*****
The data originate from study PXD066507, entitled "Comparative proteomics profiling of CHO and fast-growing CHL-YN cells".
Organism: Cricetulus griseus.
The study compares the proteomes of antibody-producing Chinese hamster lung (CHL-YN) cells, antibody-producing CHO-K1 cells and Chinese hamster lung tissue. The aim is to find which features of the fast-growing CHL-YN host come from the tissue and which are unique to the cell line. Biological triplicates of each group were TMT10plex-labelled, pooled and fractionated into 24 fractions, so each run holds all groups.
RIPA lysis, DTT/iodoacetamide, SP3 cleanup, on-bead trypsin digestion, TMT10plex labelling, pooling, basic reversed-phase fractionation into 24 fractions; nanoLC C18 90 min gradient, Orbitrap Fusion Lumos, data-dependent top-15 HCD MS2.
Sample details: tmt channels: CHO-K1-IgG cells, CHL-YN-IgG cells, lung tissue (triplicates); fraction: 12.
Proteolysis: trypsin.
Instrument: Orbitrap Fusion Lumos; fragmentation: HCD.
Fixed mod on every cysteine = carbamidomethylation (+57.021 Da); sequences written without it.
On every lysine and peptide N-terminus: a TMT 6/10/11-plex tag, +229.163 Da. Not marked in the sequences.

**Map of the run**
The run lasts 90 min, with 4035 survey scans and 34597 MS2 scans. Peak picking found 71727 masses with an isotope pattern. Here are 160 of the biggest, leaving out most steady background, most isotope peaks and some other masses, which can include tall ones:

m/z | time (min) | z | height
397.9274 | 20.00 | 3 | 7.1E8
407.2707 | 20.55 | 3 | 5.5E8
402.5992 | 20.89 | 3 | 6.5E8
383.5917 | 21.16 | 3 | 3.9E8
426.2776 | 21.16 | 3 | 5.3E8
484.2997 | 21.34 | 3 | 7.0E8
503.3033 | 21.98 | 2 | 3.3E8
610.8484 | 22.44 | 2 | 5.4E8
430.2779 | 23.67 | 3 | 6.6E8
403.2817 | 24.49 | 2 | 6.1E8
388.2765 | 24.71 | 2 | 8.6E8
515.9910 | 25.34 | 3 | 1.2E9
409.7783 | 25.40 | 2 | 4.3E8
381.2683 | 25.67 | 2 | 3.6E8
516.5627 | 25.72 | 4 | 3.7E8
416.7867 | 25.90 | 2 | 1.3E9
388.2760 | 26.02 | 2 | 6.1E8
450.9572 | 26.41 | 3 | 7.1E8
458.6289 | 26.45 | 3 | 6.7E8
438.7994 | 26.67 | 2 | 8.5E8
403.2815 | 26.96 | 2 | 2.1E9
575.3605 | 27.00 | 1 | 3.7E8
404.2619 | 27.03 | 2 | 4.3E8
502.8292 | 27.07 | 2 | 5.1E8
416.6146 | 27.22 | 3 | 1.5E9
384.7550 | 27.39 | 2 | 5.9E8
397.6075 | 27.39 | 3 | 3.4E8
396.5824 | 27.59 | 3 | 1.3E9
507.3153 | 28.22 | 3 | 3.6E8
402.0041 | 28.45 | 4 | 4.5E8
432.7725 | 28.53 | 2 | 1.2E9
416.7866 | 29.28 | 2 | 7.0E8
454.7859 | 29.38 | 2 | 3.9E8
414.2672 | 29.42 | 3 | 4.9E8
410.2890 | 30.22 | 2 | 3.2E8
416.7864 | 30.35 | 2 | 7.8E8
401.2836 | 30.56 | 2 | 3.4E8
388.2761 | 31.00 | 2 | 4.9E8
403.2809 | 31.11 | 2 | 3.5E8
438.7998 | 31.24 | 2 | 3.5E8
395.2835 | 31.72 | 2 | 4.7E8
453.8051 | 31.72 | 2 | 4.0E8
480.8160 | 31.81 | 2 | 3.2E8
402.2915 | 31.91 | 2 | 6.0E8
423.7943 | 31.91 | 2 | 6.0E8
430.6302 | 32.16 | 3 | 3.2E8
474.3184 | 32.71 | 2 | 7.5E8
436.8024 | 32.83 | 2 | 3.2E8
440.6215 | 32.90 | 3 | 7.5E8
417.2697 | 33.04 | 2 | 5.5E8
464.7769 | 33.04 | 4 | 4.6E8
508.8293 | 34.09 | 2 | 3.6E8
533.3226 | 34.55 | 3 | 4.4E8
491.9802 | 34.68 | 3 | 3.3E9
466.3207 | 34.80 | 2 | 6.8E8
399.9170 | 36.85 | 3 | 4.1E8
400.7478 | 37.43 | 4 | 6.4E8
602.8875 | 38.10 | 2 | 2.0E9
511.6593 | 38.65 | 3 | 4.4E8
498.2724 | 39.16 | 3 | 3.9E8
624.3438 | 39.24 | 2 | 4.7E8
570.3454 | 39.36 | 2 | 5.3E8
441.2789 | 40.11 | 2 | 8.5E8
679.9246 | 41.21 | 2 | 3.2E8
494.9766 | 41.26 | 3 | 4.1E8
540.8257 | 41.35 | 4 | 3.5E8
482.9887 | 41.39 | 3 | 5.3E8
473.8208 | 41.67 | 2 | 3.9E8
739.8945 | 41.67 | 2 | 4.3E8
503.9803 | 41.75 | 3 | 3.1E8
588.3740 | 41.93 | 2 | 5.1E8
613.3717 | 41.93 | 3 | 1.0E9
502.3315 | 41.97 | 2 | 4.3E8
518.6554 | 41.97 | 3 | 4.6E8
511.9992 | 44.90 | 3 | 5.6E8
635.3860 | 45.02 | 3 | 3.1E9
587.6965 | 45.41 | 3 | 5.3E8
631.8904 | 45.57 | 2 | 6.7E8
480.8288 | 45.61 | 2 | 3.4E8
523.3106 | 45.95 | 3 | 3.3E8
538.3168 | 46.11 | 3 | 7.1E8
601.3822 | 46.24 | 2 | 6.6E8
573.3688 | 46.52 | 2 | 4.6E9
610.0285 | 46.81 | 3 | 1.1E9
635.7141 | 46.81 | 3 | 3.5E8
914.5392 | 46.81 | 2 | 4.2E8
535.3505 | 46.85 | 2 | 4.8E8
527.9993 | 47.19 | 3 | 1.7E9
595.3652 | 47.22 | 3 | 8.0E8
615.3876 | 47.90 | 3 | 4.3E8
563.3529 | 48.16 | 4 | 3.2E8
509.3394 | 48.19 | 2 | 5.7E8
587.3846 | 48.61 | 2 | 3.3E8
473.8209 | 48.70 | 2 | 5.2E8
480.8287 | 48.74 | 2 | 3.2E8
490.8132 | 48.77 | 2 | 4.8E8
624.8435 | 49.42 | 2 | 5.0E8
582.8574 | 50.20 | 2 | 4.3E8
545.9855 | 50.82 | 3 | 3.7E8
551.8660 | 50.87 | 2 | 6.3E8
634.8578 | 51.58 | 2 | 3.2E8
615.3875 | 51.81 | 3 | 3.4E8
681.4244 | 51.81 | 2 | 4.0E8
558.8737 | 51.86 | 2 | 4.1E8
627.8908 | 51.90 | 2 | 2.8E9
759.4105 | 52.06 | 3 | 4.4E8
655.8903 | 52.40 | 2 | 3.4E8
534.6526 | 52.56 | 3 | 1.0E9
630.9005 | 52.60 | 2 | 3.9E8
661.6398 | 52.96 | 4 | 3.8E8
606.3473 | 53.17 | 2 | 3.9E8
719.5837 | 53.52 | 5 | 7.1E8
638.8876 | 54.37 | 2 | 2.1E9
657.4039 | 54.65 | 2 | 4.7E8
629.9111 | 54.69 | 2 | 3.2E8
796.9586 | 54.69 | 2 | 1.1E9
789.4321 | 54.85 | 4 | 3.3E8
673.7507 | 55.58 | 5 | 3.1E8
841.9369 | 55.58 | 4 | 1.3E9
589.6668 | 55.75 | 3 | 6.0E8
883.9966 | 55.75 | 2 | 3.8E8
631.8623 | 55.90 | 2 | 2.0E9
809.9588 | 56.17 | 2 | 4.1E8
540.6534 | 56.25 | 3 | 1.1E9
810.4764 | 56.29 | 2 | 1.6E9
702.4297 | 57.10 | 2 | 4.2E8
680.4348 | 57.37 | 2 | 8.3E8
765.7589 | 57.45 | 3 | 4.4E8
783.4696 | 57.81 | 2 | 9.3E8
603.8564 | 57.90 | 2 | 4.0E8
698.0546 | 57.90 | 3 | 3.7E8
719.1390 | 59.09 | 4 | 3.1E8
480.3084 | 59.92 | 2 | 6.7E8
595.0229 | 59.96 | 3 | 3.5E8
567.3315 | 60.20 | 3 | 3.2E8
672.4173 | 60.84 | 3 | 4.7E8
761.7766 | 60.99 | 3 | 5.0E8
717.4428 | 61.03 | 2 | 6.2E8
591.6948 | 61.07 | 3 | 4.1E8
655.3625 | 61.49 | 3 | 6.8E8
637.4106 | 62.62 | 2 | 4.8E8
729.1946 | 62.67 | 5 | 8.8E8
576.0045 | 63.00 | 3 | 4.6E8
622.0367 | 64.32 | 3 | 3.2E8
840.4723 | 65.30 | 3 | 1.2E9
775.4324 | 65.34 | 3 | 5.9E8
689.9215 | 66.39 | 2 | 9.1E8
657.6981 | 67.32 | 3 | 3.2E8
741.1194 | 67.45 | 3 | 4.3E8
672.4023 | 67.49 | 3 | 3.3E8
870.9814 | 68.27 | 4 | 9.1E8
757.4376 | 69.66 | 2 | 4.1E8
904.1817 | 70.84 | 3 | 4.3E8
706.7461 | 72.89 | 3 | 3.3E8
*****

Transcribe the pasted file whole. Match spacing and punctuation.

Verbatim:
The data originate from study PXD066507, entitled "Comparative proteomics profiling of CHO and fast-growing CHL-YN cells".
Organism: Cricetulus griseus.
The study compares the proteomes of antibody-producing Chinese hamster lung (CHL-YN) cells, antibody-producing CHO-K1 cells and Chinese hamster lung tissue. The aim is to find which features of the fast-growing CHL-YN host come from the tissue and which are unique to the cell line. Biological triplicates of each group were TMT10plex-labelled, pooled and fractionated into 24 fractions, so each run holds all groups.
RIPA lysis, DTT/iodoacetamide, SP3 cleanup, on-bead trypsin digestion, TMT10plex labelling, pooling, basic reversed-phase fractionation into 24 fractions; nanoLC C18 90 min gradient, Orbitrap Fusion Lumos, data-dependent top-15 HCD MS2.
Sample details: tmt channels: CHO-K1-IgG cells, CHL-YN-IgG cells, lung tissue (triplicates); fraction: 12.
Proteolysis: trypsin.
Instrument: Orbitrap Fusion Lumos; fragmentation: HCD.
Fixed mod on every cysteine = carbamidomethylation (+57.021 Da); sequences written without it.
On every lysine and peptide N-terminus: a TMT 6/10/11-plex tag, +229.163 Da. Not marked in the sequences.

**Map of the run**
The run lasts 90 min, with 4035 survey scans and 34597 MS2 scans. Peak picking found 71727 masses with an isotope pattern. Here are 160 of the biggest, leaving out most steady background, most isotope peaks and some other masses, which can include tall ones:

m/z | time (min) | z | height
397.9274 | 20.00 | 3 | 7.1E8
407.2707 | 20.55 | 3 | 5.5E8
402.5992 | 20.89 | 3 | 6.5E8
383.5917 | 21.16 | 3 | 3.9E8
426.2776 | 21.16 | 3 | 5.3E8
484.2997 | 21.34 | 3 | 7.0E8
503.3033 | 21.98 | 2 | 3.3E8
610.8484 | 22.44 | 2 | 5.4E8
430.2779 | 23.67 | 3 | 6.6E8
403.2817 | 24.49 | 2 | 6.1E8
388.2765 | 24.71 | 2 | 8.6E8
515.9910 | 25.34 | 3 | 1.2E9
409.7783 | 25.40 | 2 | 4.3E8
381.2683 | 25.67 | 2 | 3.6E8
516.5627 | 25.72 | 4 | 3.7E8
416.7867 | 25.90 | 2 | 1.3E9
388.2760 | 26.02 | 2 | 6.1E8
450.9572 | 26.41 | 3 | 7.1E8
458.6289 | 26.45 | 3 | 6.7E8
438.7994 | 26.67 | 2 | 8.5E8
403.2815 | 26.96 | 2 | 2.1E9
575.3605 | 27.00 | 1 | 3.7E8
404.2619 | 27.03 | 2 | 4.3E8
502.8292 | 27.07 | 2 | 5.1E8
416.6146 | 27.22 | 3 | 1.5E9
384.7550 | 27.39 | 2 | 5.9E8
397.6075 | 27.39 | 3 | 3.4E8
396.5824 | 27.59 | 3 | 1.3E9
507.3153 | 28.22 | 3 | 3.6E8
402.0041 | 28.45 | 4 | 4.5E8
432.7725 | 28.53 | 2 | 1.2E9
416.7866 | 29.28 | 2 | 7.0E8
454.7859 | 29.38 | 2 | 3.9E8
414.2672 | 29.42 | 3 | 4.9E8
410.2890 | 30.22 | 2 | 3.2E8
416.7864 | 30.35 | 2 | 7.8E8
401.2836 | 30.56 | 2 | 3.4E8
388.2761 | 31.00 | 2 | 4.9E8
403.2809 | 31.11 | 2 | 3.5E8
438.7998 | 31.24 | 2 | 3.5E8
395.2835 | 31.72 | 2 | 4.7E8
453.8051 | 31.72 | 2 | 4.0E8
480.8160 | 31.81 | 2 | 3.2E8
402.2915 | 31.91 | 2 | 6.0E8
423.7943 | 31.91 | 2 | 6.0E8
430.6302 | 32.16 | 3 | 3.2E8
474.3184 | 32.71 | 2 | 7.5E8
436.8024 | 32.83 | 2 | 3.2E8
440.6215 | 32.90 | 3 | 7.5E8
417.2697 | 33.04 | 2 | 5.5E8
464.7769 | 33.04 | 4 | 4.6E8
508.8293 | 34.09 | 2 | 3.6E8
533.3226 | 34.55 | 3 | 4.4E8
491.9802 | 34.68 | 3 | 3.3E9
466.3207 | 34.80 | 2 | 6.8E8
399.9170 | 36.85 | 3 | 4.1E8
400.7478 | 37.43 | 4 | 6.4E8
602.8875 | 38.10 | 2 | 2.0E9
511.6593 | 38.65 | 3 | 4.4E8
498.2724 | 39.16 | 3 | 3.9E8
624.3438 | 39.24 | 2 | 4.7E8
570.3454 | 39.36 | 2 | 5.3E8
441.2789 | 40.11 | 2 | 8.5E8
679.9246 | 41.21 | 2 | 3.2E8
494.9766 | 41.26 | 3 | 4.1E8
540.8257 | 41.35 | 4 | 3.5E8
482.9887 | 41.39 | 3 | 5.3E8
473.8208 | 41.67 | 2 | 3.9E8
739.8945 | 41.67 | 2 | 4.3E8
503.9803 | 41.75 | 3 | 3.1E8
588.3740 | 41.93 | 2 | 5.1E8
613.3717 | 41.93 | 3 | 1.0E9
502.3315 | 41.97 | 2 | 4.3E8
518.6554 | 41.97 | 3 | 4.6E8
511.9992 | 44.90 | 3 | 5.6E8
635.3860 | 45.02 | 3 | 3.1E9
587.6965 | 45.41 | 3 | 5.3E8
631.8904 | 45.57 | 2 | 6.7E8
480.8288 | 45.61 | 2 | 3.4E8
523.3106 | 45.95 | 3 | 3.3E8
538.3168 | 46.11 | 3 | 7.1E8
601.3822 | 46.24 | 2 | 6.6E8
573.3688 | 46.52 | 2 | 4.6E9
610.0285 | 46.81 | 3 | 1.1E9
635.7141 | 46.81 | 3 | 3.5E8
914.5392 | 46.81 | 2 | 4.2E8
535.3505 | 46.85 | 2 | 4.8E8
527.9993 | 47.19 | 3 | 1.7E9
595.3652 | 47.22 | 3 | 8.0E8
615.3876 | 47.90 | 3 | 4.3E8
563.3529 | 48.16 | 4 | 3.2E8
509.3394 | 48.19 | 2 | 5.7E8
587.3846 | 48.61 | 2 | 3.3E8
473.8209 | 48.70 | 2 | 5.2E8
480.8287 | 48.74 | 2 | 3.2E8
490.8132 | 48.77 | 2 | 4.8E8
624.8435 | 49.42 | 2 | 5.0E8
582.8574 | 50.20 | 2 | 4.3E8
545.9855 | 50.82 | 3 | 3.7E8
551.8660 | 50.87 | 2 | 6.3E8
634.8578 | 51.58 | 2 | 3.2E8
615.3875 | 51.81 | 3 | 3.4E8
681.4244 | 51.81 | 2 | 4.0E8
558.8737 | 51.86 | 2 | 4.1E8
627.8908 | 51.90 | 2 | 2.8E9
759.4105 | 52.06 | 3 | 4.4E8
655.8903 | 52.40 | 2 | 3.4E8
534.6526 | 52.56 | 3 | 1.0E9
630.9005 | 52.60 | 2 | 3.9E8
661.6398 | 52.96 | 4 | 3.8E8
606.3473 | 53.17 | 2 | 3.9E8
719.5837 | 53.52 | 5 | 7.1E8
638.8876 | 54.37 | 2 | 2.1E9
657.4039 | 54.65 | 2 | 4.7E8
629.9111 | 54.69 | 2 | 3.2E8
796.9586 | 54.69 | 2 | 1.1E9
789.4321 | 54.85 | 4 | 3.3E8
673.7507 | 55.58 | 5 | 3.1E8
841.9369 | 55.58 | 4 | 1.3E9
589.6668 | 55.75 | 3 | 6.0E8
883.9966 | 55.75 | 2 | 3.8E8
631.8623 | 55.90 | 2 | 2.0E9
809.9588 | 56.17 | 2 | 4.1E8
540.6534 | 56.25 | 3 | 1.1E9
810.4764 | 56.29 | 2 | 1.6E9
702.4297 | 57.10 | 2 | 4.2E8
680.4348 | 57.37 | 2 | 8.3E8
765.7589 | 57.45 | 3 | 4.4E8
783.4696 | 57.81 | 2 | 9.3E8
603.8564 | 57.90 | 2 | 4.0E8
698.0546 | 57.90 | 3 | 3.7E8
719.1390 | 59.09 | 4 | 3.1E8
480.3084 | 59.92 | 2 | 6.7E8
595.0229 | 59.96 | 3 | 3.5E8
567.3315 | 60.20 | 3 | 3.2E8
672.4173 | 60.84 | 3 | 4.7E8
761.7766 | 60.99 | 3 | 5.0E8
717.4428 | 61.03 | 2 | 6.2E8
591.6948 | 61.07 | 3 | 4.1E8
655.3625 | 61.49 | 3 | 6.8E8
637.4106 | 62.62 | 2 | 4.8E8
729.1946 | 62.67 | 5 | 8.8E8
576.0045 | 63.00 | 3 | 4.6E8
622.0367 | 64.32 | 3 | 3.2E8
840.4723 | 65.30 | 3 | 1.2E9
775.4324 | 65.34 | 3 | 5.9E8
689.9215 | 66.39 | 2 | 9.1E8
657.6981 | 67.32 | 3 | 3.2E8
741.1194 | 67.45 | 3 | 4.3E8
672.4023 | 67.49 | 3 | 3.3E8
870.9814 | 68.27 | 4 | 9.1E8
757.4376 | 69.66 | 2 | 4.1E8
904.1817 | 70.84 | 3 | 4.3E8
706.7461 | 72.89 | 3 | 3.3E8